Tuesday, July 8, 2008

Minor Knitting Tragedy -- but we're still celebrating here

Before you start reading today's post, can I ask if you know about my Anniversary contest? Please go leave a comment at the contest post where you have a chance to win a book.

Can you see that? Right where I've drawn those two pink wobbly circles above, there, on the button band of my newly-completed Dollar-and-a-Half Cardigan. No wobbly circles below, but you can probably spot it now you know what to look for.

I was dashing through the checkout at the grocery store and remembered something I had to run back for but caught my sweater on the sharp end of the counter and somehow, horrifyingly, buttons were popping and rips were ripping, and now look what I've done!
It's not as sad a knitting tragedy as this carnage, by a long shot, but it's not happy news, for sure. My plan is to see if Dorothy at my LYS will work some of her magic on it. She sewed up a cabled pullover for me last fall when it had just sat and sat for too long, and I will gladly pay her to work a small miracle on my cardigan. I just haven't the heart at the moment, although if necessary I'll put other more fun projects aside and get to work.

Meanwhile, to lift my spirits, there is a new, dedicated knitter in the world, and she was just getting going this past weekend. My mom had already taught my young niece, Grace, to knit, and I happened to have two skeins of a leftover novelty yarn, lovely and fluffy for a scarf, although a bit tricky to see what you're doing. Yes, there are a few errors, but we decided they can be considered artsy/creative.
So she agreed to ignore the supposed problems and carry on. By the time she left, she was achieving two to three inches problem-free at a time, and I suspect she might be finished a scarf by later this week.
Grace's perseverance reminds me of something I read recently in a BC Bookworld review of Paula Gustafson's third and final volume (Gustafson, a widely-respected supporter of Canadian crafts who wrote, edited, and published copiously, died in 2006) of Craft Perception and Practice which contains essays by numerous artists and theorists. In one of those essays, "Getting Things Done: ON Needlecraft & Free Time," Shannon Stratton, as the reviewer sums her up, suggests "that knitting is a radically subversive activity in an era that emphasizes materialism and speed." As the reviewer summarizes, "public knitters are steadfastly non-efficient reminders that meditative and constructive activities can serve as antidotes to the established socioeconomic order. Then she quotes Stratton directly: "It is important to realize, Stratton writes, "that knitters are, by and large, NOT professional activists or political artists; nor should they have to be . . . Perhaps what makes knitting important is its stubbornness. It refuses to be pinned down. It is neither an economically efficient way to clothe people, nor are knitters overtly challenging oppression and stopping war with fuzzy scarves. But what it does undo, one stitch at a time, is the idea that efficiency is a cultural value."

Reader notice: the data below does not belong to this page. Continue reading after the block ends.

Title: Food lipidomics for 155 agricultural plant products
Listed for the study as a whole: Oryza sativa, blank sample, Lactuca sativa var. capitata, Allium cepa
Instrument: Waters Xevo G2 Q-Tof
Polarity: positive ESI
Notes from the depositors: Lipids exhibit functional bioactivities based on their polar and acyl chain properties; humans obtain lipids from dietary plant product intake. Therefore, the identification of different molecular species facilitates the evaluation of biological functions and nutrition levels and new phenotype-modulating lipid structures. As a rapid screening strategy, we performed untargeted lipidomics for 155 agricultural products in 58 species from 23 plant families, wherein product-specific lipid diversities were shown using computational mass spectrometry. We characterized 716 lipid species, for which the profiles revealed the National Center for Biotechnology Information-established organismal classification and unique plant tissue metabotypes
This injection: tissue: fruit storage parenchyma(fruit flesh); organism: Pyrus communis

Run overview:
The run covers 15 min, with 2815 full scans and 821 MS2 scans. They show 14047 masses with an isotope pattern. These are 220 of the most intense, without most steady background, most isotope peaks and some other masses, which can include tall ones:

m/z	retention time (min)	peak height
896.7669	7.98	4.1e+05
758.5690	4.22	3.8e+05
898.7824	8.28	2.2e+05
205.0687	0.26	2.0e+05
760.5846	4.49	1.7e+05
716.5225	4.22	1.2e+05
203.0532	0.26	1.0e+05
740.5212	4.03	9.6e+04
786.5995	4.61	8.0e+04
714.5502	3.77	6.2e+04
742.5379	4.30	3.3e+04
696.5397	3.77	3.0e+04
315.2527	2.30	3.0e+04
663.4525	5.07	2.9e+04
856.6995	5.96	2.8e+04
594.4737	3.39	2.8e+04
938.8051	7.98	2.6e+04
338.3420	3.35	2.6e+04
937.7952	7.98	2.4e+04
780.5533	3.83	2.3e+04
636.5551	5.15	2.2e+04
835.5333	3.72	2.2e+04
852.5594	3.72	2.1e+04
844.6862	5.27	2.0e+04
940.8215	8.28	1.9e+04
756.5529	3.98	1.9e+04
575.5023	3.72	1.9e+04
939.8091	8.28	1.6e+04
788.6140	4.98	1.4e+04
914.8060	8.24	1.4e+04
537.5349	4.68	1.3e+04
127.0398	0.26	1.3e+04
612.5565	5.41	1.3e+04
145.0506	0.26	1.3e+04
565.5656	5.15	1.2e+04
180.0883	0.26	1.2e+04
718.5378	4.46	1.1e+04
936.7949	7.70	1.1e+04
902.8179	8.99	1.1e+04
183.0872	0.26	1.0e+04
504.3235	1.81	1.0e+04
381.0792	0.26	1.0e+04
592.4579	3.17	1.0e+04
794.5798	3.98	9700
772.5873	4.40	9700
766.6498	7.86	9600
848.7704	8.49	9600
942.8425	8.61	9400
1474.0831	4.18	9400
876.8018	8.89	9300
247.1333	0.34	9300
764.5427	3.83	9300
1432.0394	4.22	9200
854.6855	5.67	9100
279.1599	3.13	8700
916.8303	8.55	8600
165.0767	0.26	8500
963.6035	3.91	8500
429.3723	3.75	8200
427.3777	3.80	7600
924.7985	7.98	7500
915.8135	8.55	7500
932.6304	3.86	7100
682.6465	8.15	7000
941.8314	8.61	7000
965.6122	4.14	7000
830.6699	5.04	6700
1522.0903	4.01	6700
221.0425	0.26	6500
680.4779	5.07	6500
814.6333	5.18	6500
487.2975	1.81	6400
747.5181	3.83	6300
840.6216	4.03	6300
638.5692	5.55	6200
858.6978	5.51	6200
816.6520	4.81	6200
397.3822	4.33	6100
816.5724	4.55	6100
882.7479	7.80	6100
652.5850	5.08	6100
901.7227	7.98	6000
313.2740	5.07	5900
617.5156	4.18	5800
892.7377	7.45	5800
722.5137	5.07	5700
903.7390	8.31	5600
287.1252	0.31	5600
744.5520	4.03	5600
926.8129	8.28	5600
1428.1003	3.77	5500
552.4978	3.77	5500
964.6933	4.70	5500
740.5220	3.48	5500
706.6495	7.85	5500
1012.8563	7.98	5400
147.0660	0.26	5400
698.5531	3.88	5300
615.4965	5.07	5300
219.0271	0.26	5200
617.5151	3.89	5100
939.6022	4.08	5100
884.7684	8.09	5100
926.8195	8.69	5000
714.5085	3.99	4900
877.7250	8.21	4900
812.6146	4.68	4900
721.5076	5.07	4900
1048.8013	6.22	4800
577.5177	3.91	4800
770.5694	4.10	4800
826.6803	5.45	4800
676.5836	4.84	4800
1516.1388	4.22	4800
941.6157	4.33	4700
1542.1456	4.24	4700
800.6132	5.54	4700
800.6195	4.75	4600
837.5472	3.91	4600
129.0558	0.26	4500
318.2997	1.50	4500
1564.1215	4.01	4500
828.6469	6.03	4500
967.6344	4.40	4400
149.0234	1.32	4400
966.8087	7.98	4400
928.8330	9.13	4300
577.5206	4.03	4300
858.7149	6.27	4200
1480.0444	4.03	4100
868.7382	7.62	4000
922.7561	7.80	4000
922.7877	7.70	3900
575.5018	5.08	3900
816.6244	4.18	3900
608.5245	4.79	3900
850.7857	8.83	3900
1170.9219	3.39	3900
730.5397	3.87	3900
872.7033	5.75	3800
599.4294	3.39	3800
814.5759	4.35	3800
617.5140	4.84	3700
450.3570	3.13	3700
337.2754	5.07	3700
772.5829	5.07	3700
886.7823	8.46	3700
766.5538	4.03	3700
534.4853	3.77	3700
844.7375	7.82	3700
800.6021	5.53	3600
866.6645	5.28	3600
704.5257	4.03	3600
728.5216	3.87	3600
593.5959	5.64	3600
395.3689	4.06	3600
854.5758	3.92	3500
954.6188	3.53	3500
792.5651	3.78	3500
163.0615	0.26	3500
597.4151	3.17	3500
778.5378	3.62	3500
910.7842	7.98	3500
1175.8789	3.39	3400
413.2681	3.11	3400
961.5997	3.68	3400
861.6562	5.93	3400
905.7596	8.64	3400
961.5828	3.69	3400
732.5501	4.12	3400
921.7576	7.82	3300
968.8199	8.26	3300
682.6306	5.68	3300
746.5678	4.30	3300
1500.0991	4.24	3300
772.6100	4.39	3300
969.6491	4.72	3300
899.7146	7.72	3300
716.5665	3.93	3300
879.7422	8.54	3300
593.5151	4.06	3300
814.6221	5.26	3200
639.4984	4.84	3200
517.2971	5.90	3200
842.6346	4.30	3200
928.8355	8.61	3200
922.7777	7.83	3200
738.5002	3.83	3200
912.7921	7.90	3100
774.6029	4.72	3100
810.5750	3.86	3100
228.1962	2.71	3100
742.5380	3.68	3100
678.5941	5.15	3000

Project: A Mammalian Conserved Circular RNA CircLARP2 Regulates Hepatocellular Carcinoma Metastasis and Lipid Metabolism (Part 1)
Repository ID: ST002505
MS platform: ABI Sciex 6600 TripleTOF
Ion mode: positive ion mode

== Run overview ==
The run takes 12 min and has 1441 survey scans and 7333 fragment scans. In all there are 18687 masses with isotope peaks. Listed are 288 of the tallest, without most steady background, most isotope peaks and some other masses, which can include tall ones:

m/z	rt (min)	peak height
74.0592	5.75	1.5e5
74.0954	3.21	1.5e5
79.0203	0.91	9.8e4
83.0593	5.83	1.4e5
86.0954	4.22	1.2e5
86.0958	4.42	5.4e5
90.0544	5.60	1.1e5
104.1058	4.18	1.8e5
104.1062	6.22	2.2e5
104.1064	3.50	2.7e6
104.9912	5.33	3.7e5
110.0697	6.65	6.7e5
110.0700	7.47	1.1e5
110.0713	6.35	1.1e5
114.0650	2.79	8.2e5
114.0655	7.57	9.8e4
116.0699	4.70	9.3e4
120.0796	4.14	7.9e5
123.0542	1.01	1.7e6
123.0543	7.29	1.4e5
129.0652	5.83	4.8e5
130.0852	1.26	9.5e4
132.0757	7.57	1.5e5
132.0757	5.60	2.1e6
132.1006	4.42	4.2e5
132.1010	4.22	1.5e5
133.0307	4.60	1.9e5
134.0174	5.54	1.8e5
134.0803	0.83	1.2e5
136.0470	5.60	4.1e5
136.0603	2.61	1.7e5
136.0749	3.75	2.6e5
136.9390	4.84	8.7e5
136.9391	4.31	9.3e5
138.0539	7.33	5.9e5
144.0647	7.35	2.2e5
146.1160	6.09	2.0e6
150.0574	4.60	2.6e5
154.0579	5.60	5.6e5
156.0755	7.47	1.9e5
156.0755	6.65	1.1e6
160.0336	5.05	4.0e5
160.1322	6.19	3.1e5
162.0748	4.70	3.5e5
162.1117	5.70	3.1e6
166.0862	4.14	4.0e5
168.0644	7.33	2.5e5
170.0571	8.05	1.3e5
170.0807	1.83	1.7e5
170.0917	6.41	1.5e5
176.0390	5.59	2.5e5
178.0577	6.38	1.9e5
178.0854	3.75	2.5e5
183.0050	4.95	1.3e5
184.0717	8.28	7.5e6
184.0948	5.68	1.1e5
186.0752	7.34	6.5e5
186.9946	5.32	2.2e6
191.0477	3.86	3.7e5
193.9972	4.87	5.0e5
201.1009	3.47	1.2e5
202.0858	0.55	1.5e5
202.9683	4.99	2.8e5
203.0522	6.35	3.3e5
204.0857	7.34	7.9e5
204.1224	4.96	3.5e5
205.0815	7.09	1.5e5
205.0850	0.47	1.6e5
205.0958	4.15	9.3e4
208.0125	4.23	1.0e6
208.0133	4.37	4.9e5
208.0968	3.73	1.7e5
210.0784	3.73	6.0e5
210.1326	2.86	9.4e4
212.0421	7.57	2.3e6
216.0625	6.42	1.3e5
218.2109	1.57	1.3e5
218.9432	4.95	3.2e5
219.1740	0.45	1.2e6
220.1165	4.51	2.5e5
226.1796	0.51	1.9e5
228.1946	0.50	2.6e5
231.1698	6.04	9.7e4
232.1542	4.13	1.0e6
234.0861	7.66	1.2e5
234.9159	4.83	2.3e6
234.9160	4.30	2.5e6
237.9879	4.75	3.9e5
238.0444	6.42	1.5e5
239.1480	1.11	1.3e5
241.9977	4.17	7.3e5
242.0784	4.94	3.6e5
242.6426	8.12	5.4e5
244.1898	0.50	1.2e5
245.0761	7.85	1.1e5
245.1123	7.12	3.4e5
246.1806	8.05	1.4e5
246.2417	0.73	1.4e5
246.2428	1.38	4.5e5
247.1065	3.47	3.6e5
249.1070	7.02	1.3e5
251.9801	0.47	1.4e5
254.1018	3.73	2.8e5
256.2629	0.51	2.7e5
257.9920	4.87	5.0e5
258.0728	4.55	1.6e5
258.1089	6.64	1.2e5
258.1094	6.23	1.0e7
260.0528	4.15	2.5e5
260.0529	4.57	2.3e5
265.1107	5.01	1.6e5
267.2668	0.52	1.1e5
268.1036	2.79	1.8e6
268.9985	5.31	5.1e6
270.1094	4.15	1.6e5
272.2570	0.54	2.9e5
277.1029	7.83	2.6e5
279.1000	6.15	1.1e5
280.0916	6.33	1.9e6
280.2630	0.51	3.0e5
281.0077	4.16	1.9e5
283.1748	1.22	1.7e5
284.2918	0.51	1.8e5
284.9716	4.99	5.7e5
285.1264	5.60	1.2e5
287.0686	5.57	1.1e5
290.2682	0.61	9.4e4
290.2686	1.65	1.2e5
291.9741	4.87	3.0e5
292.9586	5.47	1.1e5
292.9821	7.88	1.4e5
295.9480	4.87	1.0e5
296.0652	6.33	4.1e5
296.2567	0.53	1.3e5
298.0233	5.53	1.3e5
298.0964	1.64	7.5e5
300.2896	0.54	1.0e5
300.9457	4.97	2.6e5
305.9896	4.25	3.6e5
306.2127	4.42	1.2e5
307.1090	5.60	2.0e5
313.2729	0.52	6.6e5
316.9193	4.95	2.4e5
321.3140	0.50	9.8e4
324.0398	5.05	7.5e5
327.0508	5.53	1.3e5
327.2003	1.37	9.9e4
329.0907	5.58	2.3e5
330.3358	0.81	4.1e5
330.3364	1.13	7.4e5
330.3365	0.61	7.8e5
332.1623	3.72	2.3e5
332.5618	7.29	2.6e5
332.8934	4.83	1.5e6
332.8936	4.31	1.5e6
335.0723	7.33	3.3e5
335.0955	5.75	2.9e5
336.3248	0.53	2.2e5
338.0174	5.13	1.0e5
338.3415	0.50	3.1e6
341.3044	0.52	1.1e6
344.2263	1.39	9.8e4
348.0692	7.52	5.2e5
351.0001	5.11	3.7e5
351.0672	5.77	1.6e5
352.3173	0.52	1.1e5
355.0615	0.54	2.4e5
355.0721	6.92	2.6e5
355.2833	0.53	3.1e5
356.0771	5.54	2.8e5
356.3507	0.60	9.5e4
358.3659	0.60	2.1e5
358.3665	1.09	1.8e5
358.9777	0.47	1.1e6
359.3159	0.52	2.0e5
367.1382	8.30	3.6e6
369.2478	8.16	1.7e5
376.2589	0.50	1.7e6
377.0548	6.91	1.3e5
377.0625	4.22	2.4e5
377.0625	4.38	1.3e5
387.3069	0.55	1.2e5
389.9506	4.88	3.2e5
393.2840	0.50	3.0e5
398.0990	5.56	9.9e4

Now don't forget to leave a comment at my Anniversary Post so you have a chance to win a copy of either Simon Doonan's Eccentric Glamour or David Sedaris' When You are Engulfed in Flames. Don't be shy, and be sure you leave your comment by Friday noon, PST.


  1. Oh no. That is worse carnage. To have something be done and beautiful and THEN have it carnaged. I efel just awful for you!!

    And thank you for that very interesting literary tidbit about the social role of knitting and needlecraft. I think I want to find that book!

  2. I love watching the concentration on young ones faces when they are knitting. My son is just the same.

  3. Miss 376: I know. I think it's one of the best reasons to teach a small person to knit, just to get to see that intense absorption on a face (and for the small person to experience said absorption as well, of course!)

  4. In age age of instant gratification this is a sight for sore eyes ( your niece that is)
    As for the cardie I have lost count of sleeves dipped into Indian Ink, skirts ripped on a rougue staple, tops splashed with Acrylic paint, the list is endeless. But it is so much worse when a labour of love suffers.

  5. Oh the horrors. Of course rips and tears and battle scars are a part of life, but how terribly sad that it happened so soon in the young life of a new creation. I do hope it can be fixed.

    And the photo of the niece is such a joy for all the reasons mentioned above.

  6. Alison/Mardel: I left the cardigan at my LocalYarnStore yesterday, and I'm crossing my fingers that it will be whole again.

  7. oh my, were they able to fix it?
    What a great photo of your niece too.

    I'm curious, have been looking but haven't found it - is the yarn Lavold silky wool?

    And, I just need to say, I adore your island photo. I can get lost in it.

  8. Marji: Don't know yet, but I'm crossing my fingers. You're close at guessing the yarn -- it's actually Garnstudio's Silke Tweed, a great yarn (just amazing yardage!)


I'd love to hear your response to my post. Agree, disagree, even go off on a tangent, I love to know you're out there, readers. Let's chat, shall we? I apologize, though, for the temporary necessity of the Word Verification -- spam comments have been tiresomely numerous lately, and I'm hoping to break that pattern.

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